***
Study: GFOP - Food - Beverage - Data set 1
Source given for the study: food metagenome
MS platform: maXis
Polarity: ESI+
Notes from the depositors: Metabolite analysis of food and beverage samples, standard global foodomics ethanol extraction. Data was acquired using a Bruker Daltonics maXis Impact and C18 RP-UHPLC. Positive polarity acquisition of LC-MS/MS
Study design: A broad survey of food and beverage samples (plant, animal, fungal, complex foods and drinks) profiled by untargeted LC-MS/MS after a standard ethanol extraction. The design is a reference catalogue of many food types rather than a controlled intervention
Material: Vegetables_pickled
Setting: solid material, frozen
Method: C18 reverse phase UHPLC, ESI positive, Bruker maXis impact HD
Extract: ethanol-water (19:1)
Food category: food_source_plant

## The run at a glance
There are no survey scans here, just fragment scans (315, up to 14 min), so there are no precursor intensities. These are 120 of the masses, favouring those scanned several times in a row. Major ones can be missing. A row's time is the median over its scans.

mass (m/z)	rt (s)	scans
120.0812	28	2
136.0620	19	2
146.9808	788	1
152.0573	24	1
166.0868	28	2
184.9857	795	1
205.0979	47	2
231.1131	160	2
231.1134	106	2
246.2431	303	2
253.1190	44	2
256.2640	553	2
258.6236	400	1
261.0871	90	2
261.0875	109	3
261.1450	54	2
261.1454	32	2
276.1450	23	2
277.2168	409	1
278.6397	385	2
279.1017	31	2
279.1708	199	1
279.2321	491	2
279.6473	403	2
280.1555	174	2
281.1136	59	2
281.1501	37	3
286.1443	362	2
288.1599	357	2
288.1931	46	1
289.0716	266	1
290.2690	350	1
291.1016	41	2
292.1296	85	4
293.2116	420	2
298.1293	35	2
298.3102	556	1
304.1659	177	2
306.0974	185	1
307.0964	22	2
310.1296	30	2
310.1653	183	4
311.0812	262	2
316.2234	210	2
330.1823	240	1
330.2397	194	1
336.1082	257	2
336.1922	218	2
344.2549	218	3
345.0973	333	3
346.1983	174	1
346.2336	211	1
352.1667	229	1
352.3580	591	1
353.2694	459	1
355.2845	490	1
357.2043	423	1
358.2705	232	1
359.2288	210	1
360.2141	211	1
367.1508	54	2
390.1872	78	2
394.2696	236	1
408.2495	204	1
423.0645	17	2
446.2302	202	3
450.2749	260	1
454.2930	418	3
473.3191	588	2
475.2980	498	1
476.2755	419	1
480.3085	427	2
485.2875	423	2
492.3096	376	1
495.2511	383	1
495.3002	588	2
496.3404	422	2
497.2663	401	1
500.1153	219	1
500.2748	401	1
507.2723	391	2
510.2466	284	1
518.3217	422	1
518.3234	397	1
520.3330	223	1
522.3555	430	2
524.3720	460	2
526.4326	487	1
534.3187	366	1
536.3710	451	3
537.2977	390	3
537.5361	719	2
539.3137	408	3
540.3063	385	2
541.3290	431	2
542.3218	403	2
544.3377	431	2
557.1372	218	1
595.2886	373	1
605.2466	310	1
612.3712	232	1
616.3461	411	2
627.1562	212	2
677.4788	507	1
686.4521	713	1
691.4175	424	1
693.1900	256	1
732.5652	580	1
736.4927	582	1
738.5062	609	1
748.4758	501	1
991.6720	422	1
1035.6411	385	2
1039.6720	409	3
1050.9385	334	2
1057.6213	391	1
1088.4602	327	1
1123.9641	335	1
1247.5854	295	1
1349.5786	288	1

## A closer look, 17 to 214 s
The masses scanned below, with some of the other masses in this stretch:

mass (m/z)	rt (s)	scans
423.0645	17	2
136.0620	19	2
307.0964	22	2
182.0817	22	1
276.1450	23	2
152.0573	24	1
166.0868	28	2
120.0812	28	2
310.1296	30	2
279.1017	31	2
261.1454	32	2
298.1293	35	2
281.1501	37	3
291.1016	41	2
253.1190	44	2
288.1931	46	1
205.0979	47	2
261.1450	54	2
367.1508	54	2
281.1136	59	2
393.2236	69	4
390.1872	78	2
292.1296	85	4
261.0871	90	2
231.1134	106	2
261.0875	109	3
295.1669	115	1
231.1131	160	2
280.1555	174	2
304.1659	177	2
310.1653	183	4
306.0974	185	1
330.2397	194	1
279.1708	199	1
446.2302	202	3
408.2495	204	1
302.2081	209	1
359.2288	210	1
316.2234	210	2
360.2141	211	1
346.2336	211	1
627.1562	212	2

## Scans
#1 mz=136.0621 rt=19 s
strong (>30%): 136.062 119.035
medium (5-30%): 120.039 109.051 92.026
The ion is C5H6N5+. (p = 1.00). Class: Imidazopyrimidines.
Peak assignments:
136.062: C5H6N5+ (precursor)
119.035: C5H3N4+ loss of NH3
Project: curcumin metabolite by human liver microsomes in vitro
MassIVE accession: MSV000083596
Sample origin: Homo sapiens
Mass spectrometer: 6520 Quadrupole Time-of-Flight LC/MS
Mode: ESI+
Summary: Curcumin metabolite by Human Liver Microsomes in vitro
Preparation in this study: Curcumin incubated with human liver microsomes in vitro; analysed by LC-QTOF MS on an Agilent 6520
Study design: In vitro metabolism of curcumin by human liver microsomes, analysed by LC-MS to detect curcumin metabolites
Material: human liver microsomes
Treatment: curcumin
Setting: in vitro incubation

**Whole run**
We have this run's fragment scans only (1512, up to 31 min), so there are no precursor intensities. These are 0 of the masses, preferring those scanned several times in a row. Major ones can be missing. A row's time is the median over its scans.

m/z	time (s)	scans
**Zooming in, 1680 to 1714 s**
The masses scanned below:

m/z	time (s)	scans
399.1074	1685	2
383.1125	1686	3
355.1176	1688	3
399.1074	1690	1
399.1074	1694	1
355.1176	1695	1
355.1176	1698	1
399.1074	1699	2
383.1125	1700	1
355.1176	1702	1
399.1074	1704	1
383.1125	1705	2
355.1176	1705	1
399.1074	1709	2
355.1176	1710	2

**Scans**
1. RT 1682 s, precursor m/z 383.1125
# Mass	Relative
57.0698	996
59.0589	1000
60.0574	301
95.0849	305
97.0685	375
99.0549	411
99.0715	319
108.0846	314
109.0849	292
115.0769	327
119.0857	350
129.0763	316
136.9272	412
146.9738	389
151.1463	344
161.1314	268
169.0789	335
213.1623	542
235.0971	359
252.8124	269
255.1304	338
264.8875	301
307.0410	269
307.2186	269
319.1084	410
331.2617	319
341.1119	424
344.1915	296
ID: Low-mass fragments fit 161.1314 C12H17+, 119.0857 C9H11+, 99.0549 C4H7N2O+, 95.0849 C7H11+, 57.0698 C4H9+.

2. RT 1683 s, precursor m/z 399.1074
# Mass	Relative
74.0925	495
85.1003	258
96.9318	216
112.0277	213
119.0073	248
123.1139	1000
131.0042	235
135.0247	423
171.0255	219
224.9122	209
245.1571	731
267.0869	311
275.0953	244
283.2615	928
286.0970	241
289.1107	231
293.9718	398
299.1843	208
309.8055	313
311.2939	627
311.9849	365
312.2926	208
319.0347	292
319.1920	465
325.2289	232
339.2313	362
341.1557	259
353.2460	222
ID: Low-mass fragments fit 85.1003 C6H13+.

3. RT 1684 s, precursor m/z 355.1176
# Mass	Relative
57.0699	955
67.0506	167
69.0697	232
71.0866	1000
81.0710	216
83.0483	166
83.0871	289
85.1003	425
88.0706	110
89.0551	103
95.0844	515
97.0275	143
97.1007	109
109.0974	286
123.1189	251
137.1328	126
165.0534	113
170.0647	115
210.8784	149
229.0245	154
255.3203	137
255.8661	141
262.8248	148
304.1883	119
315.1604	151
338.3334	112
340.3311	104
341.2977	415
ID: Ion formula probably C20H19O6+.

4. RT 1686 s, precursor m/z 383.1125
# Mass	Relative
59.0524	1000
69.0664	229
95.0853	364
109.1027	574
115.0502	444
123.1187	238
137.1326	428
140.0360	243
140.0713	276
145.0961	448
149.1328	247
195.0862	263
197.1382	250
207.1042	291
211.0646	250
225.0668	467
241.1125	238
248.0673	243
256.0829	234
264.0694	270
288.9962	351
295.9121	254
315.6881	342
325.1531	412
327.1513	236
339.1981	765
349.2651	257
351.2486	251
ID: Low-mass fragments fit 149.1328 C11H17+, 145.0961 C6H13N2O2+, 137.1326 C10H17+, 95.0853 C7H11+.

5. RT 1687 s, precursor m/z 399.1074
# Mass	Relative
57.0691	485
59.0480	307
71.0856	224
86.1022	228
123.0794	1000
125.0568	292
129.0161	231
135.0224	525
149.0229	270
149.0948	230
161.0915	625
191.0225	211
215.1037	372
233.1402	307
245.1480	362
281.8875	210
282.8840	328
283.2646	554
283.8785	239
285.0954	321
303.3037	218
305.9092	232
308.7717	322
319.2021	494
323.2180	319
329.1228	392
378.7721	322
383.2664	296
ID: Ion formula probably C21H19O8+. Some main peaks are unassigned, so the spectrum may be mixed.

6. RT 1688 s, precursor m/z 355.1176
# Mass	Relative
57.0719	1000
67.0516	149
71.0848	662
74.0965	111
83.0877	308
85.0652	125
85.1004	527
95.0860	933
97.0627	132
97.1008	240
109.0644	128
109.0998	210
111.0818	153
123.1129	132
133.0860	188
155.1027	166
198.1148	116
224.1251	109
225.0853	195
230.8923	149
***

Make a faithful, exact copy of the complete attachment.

Study: GFOP - Food - Beverage - Data set 1
Source given for the study: food metagenome
MS platform: maXis
Polarity: ESI+
Notes from the depositors: Metabolite analysis of food and beverage samples, standard global foodomics ethanol extraction. Data was acquired using a Bruker Daltonics maXis Impact and C18 RP-UHPLC. Positive polarity acquisition of LC-MS/MS
Study design: A broad survey of food and beverage samples (plant, animal, fungal, complex foods and drinks) profiled by untargeted LC-MS/MS after a standard ethanol extraction. The design is a reference catalogue of many food types rather than a controlled intervention
Material: Vegetables_pickled
Setting: solid material, frozen
Method: C18 reverse phase UHPLC, ESI positive, Bruker maXis impact HD
Extract: ethanol-water (19:1)
Food category: food_source_plant

## The run at a glance
There are no survey scans here, just fragment scans (315, up to 14 min), so there are no precursor intensities. These are 120 of the masses, favouring those scanned several times in a row. Major ones can be missing. A row's time is the median over its scans.

mass (m/z)	rt (s)	scans
120.0812	28	2
136.0620	19	2
146.9808	788	1
152.0573	24	1
166.0868	28	2
184.9857	795	1
205.0979	47	2
231.1131	160	2
231.1134	106	2
246.2431	303	2
253.1190	44	2
256.2640	553	2
258.6236	400	1
261.0871	90	2
261.0875	109	3
261.1450	54	2
261.1454	32	2
276.1450	23	2
277.2168	409	1
278.6397	385	2
279.1017	31	2
279.1708	199	1
279.2321	491	2
279.6473	403	2
280.1555	174	2
281.1136	59	2
281.1501	37	3
286.1443	362	2
288.1599	357	2
288.1931	46	1
289.0716	266	1
290.2690	350	1
291.1016	41	2
292.1296	85	4
293.2116	420	2
298.1293	35	2
298.3102	556	1
304.1659	177	2
306.0974	185	1
307.0964	22	2
310.1296	30	2
310.1653	183	4
311.0812	262	2
316.2234	210	2
330.1823	240	1
330.2397	194	1
336.1082	257	2
336.1922	218	2
344.2549	218	3
345.0973	333	3
346.1983	174	1
346.2336	211	1
352.1667	229	1
352.3580	591	1
353.2694	459	1
355.2845	490	1
357.2043	423	1
358.2705	232	1
359.2288	210	1
360.2141	211	1
367.1508	54	2
390.1872	78	2
394.2696	236	1
408.2495	204	1
423.0645	17	2
446.2302	202	3
450.2749	260	1
454.2930	418	3
473.3191	588	2
475.2980	498	1
476.2755	419	1
480.3085	427	2
485.2875	423	2
492.3096	376	1
495.2511	383	1
495.3002	588	2
496.3404	422	2
497.2663	401	1
500.1153	219	1
500.2748	401	1
507.2723	391	2
510.2466	284	1
518.3217	422	1
518.3234	397	1
520.3330	223	1
522.3555	430	2
524.3720	460	2
526.4326	487	1
534.3187	366	1
536.3710	451	3
537.2977	390	3
537.5361	719	2
539.3137	408	3
540.3063	385	2
541.3290	431	2
542.3218	403	2
544.3377	431	2
557.1372	218	1
595.2886	373	1
605.2466	310	1
612.3712	232	1
616.3461	411	2
627.1562	212	2
677.4788	507	1
686.4521	713	1
691.4175	424	1
693.1900	256	1
732.5652	580	1
736.4927	582	1
738.5062	609	1
748.4758	501	1
991.6720	422	1
1035.6411	385	2
1039.6720	409	3
1050.9385	334	2
1057.6213	391	1
1088.4602	327	1
1123.9641	335	1
1247.5854	295	1
1349.5786	288	1

## A closer look, 17 to 214 s
The masses scanned below, with some of the other masses in this stretch:

mass (m/z)	rt (s)	scans
423.0645	17	2
136.0620	19	2
307.0964	22	2
182.0817	22	1
276.1450	23	2
152.0573	24	1
166.0868	28	2
120.0812	28	2
310.1296	30	2
279.1017	31	2
261.1454	32	2
298.1293	35	2
281.1501	37	3
291.1016	41	2
253.1190	44	2
288.1931	46	1
205.0979	47	2
261.1450	54	2
367.1508	54	2
281.1136	59	2
393.2236	69	4
390.1872	78	2
292.1296	85	4
261.0871	90	2
231.1134	106	2
261.0875	109	3
295.1669	115	1
231.1131	160	2
280.1555	174	2
304.1659	177	2
310.1653	183	4
306.0974	185	1
330.2397	194	1
279.1708	199	1
446.2302	202	3
408.2495	204	1
302.2081	209	1
359.2288	210	1
316.2234	210	2
360.2141	211	1
346.2336	211	1
627.1562	212	2

## Scans
#1 mz=136.0621 rt=19 s
strong (>30%): 136.062 119.035
medium (5-30%): 120.039 109.051 92.026
The ion is C5H6N5+. (p = 1.00). Class: Imidazopyrimidines.
Peak assignments:
136.062: C5H6N5+ (precursor)
119.035: C5H3N4+ loss of NH3
Project: curcumin metabolite by human liver microsomes in vitro
MassIVE accession: MSV000083596
Sample origin: Homo sapiens
Mass spectrometer: 6520 Quadrupole Time-of-Flight LC/MS
Mode: ESI+
Summary: Curcumin metabolite by Human Liver Microsomes in vitro
Preparation in this study: Curcumin incubated with human liver microsomes in vitro; analysed by LC-QTOF MS on an Agilent 6520
Study design: In vitro metabolism of curcumin by human liver microsomes, analysed by LC-MS to detect curcumin metabolites
Material: human liver microsomes
Treatment: curcumin
Setting: in vitro incubation

**Whole run**
We have this run's fragment scans only (1512, up to 31 min), so there are no precursor intensities. These are 0 of the masses, preferring those scanned several times in a row. Major ones can be missing. A row's time is the median over its scans.

m/z	time (s)	scans
**Zooming in, 1680 to 1714 s**
The masses scanned below:

m/z	time (s)	scans
399.1074	1685	2
383.1125	1686	3
355.1176	1688	3
399.1074	1690	1
399.1074	1694	1
355.1176	1695	1
355.1176	1698	1
399.1074	1699	2
383.1125	1700	1
355.1176	1702	1
399.1074	1704	1
383.1125	1705	2
355.1176	1705	1
399.1074	1709	2
355.1176	1710	2

**Scans**
1. RT 1682 s, precursor m/z 383.1125
# Mass	Relative
57.0698	996
59.0589	1000
60.0574	301
95.0849	305
97.0685	375
99.0549	411
99.0715	319
108.0846	314
109.0849	292
115.0769	327
119.0857	350
129.0763	316
136.9272	412
146.9738	389
151.1463	344
161.1314	268
169.0789	335
213.1623	542
235.0971	359
252.8124	269
255.1304	338
264.8875	301
307.0410	269
307.2186	269
319.1084	410
331.2617	319
341.1119	424
344.1915	296
ID: Low-mass fragments fit 161.1314 C12H17+, 119.0857 C9H11+, 99.0549 C4H7N2O+, 95.0849 C7H11+, 57.0698 C4H9+.

2. RT 1683 s, precursor m/z 399.1074
# Mass	Relative
74.0925	495
85.1003	258
96.9318	216
112.0277	213
119.0073	248
123.1139	1000
131.0042	235
135.0247	423
171.0255	219
224.9122	209
245.1571	731
267.0869	311
275.0953	244
283.2615	928
286.0970	241
289.1107	231
293.9718	398
299.1843	208
309.8055	313
311.2939	627
311.9849	365
312.2926	208
319.0347	292
319.1920	465
325.2289	232
339.2313	362
341.1557	259
353.2460	222
ID: Low-mass fragments fit 85.1003 C6H13+.

3. RT 1684 s, precursor m/z 355.1176
# Mass	Relative
57.0699	955
67.0506	167
69.0697	232
71.0866	1000
81.0710	216
83.0483	166
83.0871	289
85.1003	425
88.0706	110
89.0551	103
95.0844	515
97.0275	143
97.1007	109
109.0974	286
123.1189	251
137.1328	126
165.0534	113
170.0647	115
210.8784	149
229.0245	154
255.3203	137
255.8661	141
262.8248	148
304.1883	119
315.1604	151
338.3334	112
340.3311	104
341.2977	415
ID: Ion formula probably C20H19O6+.

4. RT 1686 s, precursor m/z 383.1125
# Mass	Relative
59.0524	1000
69.0664	229
95.0853	364
109.1027	574
115.0502	444
123.1187	238
137.1326	428
140.0360	243
140.0713	276
145.0961	448
149.1328	247
195.0862	263
197.1382	250
207.1042	291
211.0646	250
225.0668	467
241.1125	238
248.0673	243
256.0829	234
264.0694	270
288.9962	351
295.9121	254
315.6881	342
325.1531	412
327.1513	236
339.1981	765
349.2651	257
351.2486	251
ID: Low-mass fragments fit 149.1328 C11H17+, 145.0961 C6H13N2O2+, 137.1326 C10H17+, 95.0853 C7H11+.

5. RT 1687 s, precursor m/z 399.1074
# Mass	Relative
57.0691	485
59.0480	307
71.0856	224
86.1022	228
123.0794	1000
125.0568	292
129.0161	231
135.0224	525
149.0229	270
149.0948	230
161.0915	625
191.0225	211
215.1037	372
233.1402	307
245.1480	362
281.8875	210
282.8840	328
283.2646	554
283.8785	239
285.0954	321
303.3037	218
305.9092	232
308.7717	322
319.2021	494
323.2180	319
329.1228	392
378.7721	322
383.2664	296
ID: Ion formula probably C21H19O8+. Some main peaks are unassigned, so the spectrum may be mixed.

6. RT 1688 s, precursor m/z 355.1176
# Mass	Relative
57.0719	1000
67.0516	149
71.0848	662
74.0965	111
83.0877	308
85.0652	125
85.1004	527
95.0860	933
97.0627	132
97.1008	240
109.0644	128
109.0998	210
111.0818	153
123.1129	132
133.0860	188
155.1027	166
198.1148	116
224.1251	109
225.0853	195
230.8923	149